Mrs Porter

Oh the moon shines bright on Mrs Porter
And on her daughter,
A regular snorter;
She has washed her neck in dirty water
She didn’t oughter,
The dirty cat.

It’s a mild shock when towards the end of that sententious paean to English manhood, Ernest Raymond’s Tell England, one suddenly comes across a reminder of another work of 1922 – less successful in its day, but with a rather longer shelf-life.

Eliot’s version is slightly different, of course:

Oh the moon shone bright on Mrs Porter
And on her daughter
They wash their feet in soda water
Et O ces voix d’enfants, chantant dans la coupole.

The laconic Waste Land note says:

I do not know the origin of the ballad from which these lines are taken; it was reported to me from Sydney, Australia.

This is a way of hinting that it’s an Australian soldier’s song, and connected to Gallipoli – the place where Jean Verdenal died, and the setting for Ernest Raymond’s novel.

The song is a parody of one called Redwing. You can find the lyrics and melody of this at:

I doubt whether Eliot would have read Raymond’s novel. Remarks at the time show that he was fairly allergic to the public school myth of the war. On the other hand, finding the same fragment included in both texts reminds one that

  • Tell England, like The Waste Land, is a collage of texts. It is studded with poems, and snatches of hymn, songs and quotation.
  • Both texts confront the same problem: the dread incurred by a world drained of meaning. In Tell England, the solution, making something positive even of the Gallipoli fiasco, is Anglo- Catholicism – the faith towards which Eliot himself would turn towards a decade later.


  1. Rose
    Posted June 4, 2009 at 5:46 am | Permalink

    Here are the words me Dad sang to me:
    Oh the moon shines bright on Mrs. Porter
    She is a snorter
    And so’s her dorter
    And they all wash their feet in dirty worter
    And so they orter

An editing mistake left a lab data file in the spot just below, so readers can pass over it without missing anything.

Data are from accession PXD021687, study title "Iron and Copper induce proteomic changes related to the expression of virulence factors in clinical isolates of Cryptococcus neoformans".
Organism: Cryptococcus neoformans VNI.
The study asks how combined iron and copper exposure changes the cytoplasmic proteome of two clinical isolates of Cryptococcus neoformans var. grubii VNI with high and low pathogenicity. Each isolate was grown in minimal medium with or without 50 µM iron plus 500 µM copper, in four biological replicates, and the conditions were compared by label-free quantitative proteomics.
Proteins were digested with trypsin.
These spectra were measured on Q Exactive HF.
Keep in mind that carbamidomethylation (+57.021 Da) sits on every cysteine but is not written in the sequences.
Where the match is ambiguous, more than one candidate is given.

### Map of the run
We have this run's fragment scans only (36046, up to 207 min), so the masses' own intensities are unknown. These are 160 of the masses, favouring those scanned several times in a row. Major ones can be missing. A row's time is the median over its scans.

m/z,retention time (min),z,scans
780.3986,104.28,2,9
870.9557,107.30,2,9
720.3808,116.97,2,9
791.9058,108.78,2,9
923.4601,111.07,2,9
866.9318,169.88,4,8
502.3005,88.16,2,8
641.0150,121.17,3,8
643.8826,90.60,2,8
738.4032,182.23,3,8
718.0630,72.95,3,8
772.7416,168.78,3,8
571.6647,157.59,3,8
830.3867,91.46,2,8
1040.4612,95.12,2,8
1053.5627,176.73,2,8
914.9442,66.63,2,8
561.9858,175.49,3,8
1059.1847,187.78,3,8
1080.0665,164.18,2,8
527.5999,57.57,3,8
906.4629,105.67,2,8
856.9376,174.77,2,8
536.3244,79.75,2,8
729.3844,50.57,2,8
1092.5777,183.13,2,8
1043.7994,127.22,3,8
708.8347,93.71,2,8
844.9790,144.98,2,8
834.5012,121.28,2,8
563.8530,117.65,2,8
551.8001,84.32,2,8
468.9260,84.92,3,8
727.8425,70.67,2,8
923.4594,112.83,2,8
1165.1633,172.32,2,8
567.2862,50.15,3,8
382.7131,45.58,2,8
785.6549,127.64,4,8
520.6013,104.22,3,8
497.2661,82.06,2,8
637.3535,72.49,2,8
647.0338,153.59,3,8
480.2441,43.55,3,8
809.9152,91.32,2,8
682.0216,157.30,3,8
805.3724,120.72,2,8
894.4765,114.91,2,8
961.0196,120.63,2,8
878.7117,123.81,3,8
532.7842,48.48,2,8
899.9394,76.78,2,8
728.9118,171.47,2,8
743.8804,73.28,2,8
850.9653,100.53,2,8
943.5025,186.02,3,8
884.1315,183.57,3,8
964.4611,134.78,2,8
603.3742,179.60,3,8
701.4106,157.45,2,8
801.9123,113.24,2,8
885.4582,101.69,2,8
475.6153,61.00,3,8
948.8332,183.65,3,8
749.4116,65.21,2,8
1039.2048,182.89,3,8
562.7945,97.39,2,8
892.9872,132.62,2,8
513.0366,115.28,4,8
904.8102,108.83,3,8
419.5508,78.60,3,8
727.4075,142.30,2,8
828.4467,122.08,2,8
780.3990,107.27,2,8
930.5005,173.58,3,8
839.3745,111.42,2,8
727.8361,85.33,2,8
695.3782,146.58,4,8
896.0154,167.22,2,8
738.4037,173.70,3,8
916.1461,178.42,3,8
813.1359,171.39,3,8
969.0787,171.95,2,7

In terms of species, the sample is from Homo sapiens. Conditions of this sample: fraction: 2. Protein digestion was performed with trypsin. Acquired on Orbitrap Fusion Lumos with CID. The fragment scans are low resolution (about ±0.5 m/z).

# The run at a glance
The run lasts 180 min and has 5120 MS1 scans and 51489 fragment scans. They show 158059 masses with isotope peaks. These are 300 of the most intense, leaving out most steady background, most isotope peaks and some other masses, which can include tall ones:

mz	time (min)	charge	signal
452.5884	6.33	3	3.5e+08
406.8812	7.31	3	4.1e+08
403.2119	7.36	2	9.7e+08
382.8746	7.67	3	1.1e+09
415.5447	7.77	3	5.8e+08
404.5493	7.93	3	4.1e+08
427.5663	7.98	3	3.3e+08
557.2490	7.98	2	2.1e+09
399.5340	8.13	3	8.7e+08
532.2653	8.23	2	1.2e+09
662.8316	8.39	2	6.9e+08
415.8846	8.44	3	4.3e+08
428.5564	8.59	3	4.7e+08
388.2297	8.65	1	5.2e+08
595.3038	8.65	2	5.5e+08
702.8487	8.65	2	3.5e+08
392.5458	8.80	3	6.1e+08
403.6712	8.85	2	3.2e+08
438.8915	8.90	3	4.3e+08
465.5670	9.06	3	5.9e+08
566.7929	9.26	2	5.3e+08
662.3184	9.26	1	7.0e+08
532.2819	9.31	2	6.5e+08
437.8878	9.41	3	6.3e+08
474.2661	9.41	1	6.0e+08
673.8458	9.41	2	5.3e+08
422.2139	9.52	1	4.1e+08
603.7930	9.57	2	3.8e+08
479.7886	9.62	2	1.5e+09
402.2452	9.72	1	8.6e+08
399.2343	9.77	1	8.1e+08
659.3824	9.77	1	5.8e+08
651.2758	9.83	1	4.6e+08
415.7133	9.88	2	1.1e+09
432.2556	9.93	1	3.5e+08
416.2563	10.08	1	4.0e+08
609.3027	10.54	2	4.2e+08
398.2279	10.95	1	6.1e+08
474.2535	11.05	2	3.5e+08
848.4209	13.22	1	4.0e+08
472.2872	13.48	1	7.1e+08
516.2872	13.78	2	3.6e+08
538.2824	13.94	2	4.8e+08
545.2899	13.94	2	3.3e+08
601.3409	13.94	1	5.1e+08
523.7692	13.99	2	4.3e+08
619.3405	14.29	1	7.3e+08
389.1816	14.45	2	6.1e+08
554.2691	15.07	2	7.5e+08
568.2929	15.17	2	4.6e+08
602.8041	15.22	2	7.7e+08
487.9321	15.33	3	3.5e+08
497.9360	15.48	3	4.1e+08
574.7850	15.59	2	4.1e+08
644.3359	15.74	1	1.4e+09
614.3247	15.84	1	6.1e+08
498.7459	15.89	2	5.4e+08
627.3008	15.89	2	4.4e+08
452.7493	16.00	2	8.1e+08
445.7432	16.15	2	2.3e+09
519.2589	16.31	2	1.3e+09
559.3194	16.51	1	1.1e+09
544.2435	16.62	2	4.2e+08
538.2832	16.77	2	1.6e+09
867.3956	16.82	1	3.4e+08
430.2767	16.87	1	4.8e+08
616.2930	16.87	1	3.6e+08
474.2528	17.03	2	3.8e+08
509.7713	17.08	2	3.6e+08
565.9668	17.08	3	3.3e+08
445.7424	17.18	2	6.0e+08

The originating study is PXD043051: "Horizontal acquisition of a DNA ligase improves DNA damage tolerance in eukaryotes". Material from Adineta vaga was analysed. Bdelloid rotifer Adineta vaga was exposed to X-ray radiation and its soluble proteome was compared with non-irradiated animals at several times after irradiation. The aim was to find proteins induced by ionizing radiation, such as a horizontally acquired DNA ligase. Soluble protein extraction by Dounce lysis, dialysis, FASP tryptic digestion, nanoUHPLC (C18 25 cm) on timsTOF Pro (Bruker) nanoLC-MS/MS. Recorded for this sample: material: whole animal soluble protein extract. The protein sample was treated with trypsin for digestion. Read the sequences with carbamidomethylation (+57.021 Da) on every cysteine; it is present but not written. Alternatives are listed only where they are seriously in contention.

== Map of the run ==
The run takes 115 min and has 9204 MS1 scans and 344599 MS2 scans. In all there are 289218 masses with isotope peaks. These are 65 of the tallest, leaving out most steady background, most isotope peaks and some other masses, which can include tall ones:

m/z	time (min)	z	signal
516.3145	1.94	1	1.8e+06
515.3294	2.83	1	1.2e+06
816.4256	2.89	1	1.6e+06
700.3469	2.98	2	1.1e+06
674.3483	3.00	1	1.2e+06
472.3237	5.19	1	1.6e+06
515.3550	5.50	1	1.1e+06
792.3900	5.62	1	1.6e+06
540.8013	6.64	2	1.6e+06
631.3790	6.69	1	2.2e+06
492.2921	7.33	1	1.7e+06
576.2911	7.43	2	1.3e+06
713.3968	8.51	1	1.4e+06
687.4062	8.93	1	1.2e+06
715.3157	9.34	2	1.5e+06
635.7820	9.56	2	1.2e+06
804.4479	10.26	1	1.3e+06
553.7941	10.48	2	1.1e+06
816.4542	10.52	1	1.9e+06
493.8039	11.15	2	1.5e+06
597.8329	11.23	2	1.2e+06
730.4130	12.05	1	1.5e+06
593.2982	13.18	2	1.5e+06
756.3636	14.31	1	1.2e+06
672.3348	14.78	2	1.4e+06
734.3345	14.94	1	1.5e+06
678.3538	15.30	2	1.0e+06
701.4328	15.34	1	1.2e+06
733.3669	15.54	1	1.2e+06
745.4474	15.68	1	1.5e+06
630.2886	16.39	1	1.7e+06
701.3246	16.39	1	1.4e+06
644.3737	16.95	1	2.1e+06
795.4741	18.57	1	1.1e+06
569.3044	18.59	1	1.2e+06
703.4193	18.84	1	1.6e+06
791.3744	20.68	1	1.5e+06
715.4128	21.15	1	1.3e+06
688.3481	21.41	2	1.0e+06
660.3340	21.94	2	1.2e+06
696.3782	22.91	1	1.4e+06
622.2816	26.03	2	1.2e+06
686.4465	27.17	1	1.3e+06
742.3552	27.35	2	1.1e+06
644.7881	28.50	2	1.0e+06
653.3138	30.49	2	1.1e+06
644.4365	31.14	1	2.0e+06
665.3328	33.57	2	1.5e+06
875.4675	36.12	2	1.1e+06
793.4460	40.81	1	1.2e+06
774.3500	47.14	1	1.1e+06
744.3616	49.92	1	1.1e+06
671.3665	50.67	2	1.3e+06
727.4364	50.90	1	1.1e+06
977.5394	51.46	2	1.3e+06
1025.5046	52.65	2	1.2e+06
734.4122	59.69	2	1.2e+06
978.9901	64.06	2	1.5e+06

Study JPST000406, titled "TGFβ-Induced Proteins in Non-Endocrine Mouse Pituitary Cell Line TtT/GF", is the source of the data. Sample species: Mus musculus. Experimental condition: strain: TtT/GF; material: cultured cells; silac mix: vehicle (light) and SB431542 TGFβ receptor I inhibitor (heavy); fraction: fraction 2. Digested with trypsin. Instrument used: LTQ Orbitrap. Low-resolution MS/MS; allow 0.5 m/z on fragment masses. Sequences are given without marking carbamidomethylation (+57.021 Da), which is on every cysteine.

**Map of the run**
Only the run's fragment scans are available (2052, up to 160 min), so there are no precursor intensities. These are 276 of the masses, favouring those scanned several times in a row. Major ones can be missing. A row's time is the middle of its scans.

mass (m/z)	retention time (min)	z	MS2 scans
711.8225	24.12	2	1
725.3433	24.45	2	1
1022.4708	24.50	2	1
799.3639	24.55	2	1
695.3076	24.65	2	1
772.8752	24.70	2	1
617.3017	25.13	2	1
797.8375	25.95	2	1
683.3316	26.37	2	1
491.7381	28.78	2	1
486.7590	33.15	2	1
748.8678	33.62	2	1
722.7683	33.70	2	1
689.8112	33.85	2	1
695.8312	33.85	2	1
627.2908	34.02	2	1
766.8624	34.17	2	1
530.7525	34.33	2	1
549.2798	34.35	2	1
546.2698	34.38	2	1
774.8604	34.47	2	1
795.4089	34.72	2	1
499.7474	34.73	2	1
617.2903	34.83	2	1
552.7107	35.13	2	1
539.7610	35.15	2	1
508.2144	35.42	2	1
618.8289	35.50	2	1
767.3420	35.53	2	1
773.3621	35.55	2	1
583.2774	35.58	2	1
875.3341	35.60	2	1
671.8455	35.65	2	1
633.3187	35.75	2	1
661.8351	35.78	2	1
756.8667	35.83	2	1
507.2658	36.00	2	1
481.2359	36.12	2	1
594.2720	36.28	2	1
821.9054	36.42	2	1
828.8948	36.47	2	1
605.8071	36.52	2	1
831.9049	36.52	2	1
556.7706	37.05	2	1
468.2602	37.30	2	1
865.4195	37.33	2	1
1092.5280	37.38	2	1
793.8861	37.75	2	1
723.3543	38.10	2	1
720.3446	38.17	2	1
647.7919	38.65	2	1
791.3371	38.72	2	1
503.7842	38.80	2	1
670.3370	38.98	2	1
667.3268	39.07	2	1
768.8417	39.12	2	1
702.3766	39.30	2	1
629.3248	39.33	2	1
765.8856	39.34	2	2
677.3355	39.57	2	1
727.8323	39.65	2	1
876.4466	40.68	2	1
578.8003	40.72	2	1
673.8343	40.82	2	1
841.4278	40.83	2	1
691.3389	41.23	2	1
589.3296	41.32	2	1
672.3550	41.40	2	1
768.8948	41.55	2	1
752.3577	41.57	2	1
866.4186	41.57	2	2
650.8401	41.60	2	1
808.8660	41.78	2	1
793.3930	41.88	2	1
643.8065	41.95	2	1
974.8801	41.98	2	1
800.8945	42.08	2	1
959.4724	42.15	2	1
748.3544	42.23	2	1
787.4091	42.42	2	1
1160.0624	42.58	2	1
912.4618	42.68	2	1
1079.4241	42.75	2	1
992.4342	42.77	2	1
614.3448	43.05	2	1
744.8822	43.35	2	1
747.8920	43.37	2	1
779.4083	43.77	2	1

To keep them clean.

    • Alex
      Posted April 29, 2012 at 12:29 pm | Permalink

      My dad always sang:
      Oh the moon shines bright on Mrs Porter
      who had a daughter
      who was a corker
      and the both washed their feet in soapy water
      and so they oughta
      to keep them clean

  2. Desmond McKinnon
    Posted November 30, 2016 at 5:13 am | Permalink

    In the early 30’s my dear Grandfather taught me this and other dittys. He used these words which are almost the same as Rose’s.
    “Oh, the moon shines bright on Mrs Porter,
    For she’s a snorter –
    And so’s her daughter.
    Oh, they wash their feet in soapy water,
    And so they orter,
    To keep ’em clean!”

  3. Freya Crawford
    Posted May 26, 2017 at 7:45 am | Permalink

    My Dad taught this to me in the 60’s, he was born in 1906. These were the words:

    My old uncle Ned
    He fell out of his bed (?)
    He cut his throat with a bar of soap
    And this is what he said:
    Oh the moon shines bright on Mrs Porter
    Shes such a snorter
    And sos her daughter
    And they wash their sox in soapy water (?)
    And so they oughter
    To keep them clean (?)
    Boom boom boom boom!

    I have the tune.

    Kind regards,

  4. Posted November 1, 2019 at 11:22 am | Permalink

    The version i heard in Australia (from Manning Clark no less!) runs

    O the moon shines bright on Mrs Porter
    and on her daughter
    They wash their feet in soapy water
    and so they oughter

    Definitely seems to have an aussie provenance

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